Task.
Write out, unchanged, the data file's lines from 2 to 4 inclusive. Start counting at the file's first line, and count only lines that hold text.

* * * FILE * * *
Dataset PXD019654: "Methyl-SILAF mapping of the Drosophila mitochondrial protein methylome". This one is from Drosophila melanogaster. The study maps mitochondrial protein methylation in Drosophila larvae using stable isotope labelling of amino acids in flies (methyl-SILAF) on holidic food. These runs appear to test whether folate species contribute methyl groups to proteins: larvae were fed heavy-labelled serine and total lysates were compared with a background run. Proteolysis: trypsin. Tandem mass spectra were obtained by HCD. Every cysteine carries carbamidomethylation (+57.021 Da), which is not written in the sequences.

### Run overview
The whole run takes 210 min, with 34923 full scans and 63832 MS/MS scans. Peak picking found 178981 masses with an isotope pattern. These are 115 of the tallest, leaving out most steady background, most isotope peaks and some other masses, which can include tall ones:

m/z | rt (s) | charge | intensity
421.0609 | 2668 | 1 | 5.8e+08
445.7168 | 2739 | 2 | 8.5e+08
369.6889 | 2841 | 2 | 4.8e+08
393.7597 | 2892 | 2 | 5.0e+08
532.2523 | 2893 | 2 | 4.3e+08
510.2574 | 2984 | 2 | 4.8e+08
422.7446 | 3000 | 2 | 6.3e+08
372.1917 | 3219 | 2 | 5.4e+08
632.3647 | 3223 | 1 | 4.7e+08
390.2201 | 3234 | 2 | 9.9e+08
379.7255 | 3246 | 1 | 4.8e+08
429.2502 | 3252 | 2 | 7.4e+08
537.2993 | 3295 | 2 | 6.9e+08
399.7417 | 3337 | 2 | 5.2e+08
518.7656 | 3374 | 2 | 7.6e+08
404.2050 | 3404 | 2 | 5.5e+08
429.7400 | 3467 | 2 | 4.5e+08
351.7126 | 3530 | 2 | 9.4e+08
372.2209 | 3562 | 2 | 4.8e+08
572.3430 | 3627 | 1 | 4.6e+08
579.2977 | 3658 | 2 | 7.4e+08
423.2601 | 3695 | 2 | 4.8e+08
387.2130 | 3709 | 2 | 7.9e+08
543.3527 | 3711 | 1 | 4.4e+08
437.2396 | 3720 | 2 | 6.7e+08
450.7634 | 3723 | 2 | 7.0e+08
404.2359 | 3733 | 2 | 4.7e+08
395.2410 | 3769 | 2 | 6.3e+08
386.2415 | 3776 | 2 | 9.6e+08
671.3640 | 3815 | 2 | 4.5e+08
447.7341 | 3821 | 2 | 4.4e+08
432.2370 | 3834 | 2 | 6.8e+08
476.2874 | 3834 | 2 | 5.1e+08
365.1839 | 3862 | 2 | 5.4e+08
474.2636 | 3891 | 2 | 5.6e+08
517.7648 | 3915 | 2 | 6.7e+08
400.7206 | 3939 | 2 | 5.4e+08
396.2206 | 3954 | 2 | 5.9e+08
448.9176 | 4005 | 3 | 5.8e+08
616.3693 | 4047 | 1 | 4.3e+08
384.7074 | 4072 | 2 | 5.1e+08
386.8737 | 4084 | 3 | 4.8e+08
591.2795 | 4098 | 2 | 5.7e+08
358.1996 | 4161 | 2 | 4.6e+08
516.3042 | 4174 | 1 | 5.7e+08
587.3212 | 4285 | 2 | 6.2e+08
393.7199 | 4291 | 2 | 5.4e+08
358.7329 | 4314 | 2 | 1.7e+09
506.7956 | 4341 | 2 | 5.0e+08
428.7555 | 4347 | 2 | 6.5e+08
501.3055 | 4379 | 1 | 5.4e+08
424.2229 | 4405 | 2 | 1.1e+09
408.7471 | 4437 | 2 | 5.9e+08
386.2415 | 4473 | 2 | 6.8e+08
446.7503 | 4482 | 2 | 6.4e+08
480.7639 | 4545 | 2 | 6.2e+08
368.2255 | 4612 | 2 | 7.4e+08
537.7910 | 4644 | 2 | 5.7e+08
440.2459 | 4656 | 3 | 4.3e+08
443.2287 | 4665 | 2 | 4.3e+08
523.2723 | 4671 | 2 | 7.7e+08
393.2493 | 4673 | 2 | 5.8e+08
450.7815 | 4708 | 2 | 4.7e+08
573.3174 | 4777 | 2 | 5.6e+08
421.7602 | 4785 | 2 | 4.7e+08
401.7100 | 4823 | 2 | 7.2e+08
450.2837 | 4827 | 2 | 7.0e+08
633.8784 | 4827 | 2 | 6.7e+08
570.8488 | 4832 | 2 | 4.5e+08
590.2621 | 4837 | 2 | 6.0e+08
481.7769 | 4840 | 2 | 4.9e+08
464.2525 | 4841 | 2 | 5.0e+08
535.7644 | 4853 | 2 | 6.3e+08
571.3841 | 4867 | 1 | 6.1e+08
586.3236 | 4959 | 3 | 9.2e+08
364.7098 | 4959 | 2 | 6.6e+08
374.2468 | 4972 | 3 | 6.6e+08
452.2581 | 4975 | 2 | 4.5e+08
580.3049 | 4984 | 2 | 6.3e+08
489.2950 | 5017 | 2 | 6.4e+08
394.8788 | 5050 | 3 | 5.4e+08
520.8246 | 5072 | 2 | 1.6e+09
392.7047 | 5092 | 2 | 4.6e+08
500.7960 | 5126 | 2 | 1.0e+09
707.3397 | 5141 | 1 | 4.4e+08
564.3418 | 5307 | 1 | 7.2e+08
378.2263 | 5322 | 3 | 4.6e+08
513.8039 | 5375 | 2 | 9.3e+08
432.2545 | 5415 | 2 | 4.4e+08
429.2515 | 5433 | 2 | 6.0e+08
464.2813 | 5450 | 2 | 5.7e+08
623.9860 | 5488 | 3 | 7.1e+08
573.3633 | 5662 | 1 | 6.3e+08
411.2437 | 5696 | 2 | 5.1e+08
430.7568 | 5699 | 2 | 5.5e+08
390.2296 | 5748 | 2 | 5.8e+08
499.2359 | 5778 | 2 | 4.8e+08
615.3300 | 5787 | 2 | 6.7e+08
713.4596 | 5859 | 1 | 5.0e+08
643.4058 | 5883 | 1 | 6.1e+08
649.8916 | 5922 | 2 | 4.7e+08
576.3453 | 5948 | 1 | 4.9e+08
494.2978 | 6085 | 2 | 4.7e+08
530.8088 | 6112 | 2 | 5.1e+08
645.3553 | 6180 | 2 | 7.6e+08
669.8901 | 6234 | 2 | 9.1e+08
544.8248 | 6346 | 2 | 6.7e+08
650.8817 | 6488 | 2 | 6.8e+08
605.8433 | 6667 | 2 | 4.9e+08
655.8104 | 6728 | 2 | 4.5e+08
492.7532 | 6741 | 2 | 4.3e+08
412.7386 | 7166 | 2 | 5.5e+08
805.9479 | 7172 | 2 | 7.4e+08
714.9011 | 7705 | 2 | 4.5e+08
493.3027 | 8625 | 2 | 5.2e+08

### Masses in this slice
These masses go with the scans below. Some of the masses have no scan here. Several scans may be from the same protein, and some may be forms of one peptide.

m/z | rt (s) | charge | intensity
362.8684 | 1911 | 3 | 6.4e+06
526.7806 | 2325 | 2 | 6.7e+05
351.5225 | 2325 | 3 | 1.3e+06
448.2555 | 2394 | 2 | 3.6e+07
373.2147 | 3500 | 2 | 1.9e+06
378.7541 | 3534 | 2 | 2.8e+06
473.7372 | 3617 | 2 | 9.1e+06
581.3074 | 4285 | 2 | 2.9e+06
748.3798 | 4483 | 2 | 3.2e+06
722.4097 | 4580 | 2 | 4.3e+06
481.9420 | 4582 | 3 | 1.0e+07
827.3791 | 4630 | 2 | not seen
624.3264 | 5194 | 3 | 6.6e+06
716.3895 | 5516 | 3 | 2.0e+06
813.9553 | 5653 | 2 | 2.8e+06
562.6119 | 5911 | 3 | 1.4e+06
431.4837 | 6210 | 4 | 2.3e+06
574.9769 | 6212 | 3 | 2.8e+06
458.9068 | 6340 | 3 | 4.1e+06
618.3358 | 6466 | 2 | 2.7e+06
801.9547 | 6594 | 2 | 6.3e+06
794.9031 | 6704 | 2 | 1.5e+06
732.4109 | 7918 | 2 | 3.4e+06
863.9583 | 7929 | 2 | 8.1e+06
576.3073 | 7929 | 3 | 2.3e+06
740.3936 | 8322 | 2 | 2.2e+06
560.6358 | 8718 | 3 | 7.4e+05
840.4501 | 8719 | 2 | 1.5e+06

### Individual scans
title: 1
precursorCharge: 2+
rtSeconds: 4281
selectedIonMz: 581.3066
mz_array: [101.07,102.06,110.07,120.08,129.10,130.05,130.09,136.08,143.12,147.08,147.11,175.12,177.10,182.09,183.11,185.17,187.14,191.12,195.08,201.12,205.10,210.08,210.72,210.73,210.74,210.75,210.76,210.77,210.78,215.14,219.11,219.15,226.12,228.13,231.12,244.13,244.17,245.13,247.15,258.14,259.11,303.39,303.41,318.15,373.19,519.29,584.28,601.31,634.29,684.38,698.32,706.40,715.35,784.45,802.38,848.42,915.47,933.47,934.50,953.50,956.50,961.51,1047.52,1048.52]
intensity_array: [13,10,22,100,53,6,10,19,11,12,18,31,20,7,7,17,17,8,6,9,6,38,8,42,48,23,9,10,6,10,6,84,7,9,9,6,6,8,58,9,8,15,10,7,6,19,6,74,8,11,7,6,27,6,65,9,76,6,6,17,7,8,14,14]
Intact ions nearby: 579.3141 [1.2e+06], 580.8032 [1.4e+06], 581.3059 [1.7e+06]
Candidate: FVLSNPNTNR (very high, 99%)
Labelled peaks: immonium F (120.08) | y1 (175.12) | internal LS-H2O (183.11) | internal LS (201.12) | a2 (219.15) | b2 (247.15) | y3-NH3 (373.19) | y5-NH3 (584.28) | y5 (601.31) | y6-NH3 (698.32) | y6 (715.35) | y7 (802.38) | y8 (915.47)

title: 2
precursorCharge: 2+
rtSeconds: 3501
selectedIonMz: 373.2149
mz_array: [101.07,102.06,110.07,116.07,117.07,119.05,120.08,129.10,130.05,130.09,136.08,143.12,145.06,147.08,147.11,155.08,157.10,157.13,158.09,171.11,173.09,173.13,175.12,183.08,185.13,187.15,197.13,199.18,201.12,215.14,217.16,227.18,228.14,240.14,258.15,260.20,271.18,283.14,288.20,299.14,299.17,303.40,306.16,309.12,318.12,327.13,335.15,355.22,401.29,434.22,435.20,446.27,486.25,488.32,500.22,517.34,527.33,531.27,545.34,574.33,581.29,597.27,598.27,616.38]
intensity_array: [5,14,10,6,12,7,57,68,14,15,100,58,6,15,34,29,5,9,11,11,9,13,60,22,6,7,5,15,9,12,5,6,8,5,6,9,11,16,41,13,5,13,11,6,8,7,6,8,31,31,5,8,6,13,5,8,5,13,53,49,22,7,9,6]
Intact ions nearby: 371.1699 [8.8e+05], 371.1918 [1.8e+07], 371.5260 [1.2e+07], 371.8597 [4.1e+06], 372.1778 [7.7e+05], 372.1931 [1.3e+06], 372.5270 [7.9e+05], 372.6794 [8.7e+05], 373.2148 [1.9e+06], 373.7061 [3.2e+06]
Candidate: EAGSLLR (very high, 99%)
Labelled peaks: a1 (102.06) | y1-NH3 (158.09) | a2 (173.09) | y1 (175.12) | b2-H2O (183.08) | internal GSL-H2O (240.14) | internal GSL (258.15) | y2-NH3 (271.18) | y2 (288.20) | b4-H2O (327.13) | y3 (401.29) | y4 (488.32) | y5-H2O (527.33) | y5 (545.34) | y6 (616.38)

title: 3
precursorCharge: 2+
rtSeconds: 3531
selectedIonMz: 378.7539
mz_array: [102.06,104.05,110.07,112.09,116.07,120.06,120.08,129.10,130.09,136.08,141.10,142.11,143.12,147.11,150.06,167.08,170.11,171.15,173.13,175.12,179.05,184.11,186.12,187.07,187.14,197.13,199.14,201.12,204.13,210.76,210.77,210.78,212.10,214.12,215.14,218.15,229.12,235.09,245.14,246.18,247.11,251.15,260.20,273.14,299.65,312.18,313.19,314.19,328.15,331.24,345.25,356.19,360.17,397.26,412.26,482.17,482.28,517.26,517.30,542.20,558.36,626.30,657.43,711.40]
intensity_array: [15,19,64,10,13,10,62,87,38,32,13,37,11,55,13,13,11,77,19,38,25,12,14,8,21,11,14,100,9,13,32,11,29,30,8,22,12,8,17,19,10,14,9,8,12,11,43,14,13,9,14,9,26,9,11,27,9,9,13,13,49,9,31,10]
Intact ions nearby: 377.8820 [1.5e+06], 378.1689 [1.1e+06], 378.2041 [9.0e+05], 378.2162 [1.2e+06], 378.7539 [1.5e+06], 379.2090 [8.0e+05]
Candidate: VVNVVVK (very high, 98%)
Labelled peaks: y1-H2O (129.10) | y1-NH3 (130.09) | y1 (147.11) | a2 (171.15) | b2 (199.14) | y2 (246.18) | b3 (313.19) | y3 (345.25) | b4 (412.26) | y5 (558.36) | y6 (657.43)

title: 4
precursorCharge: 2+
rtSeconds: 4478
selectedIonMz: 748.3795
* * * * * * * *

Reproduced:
### Run overview
The whole run takes 210 min, with 34923 full scans and 63832 MS/MS scans. Peak picking found 178981 masses with an isotope pattern. These are 115 of the tallest, leaving out most steady background, most isotope peaks and some other masses, which can include tall ones:

m/z | rt (s) | charge | intensity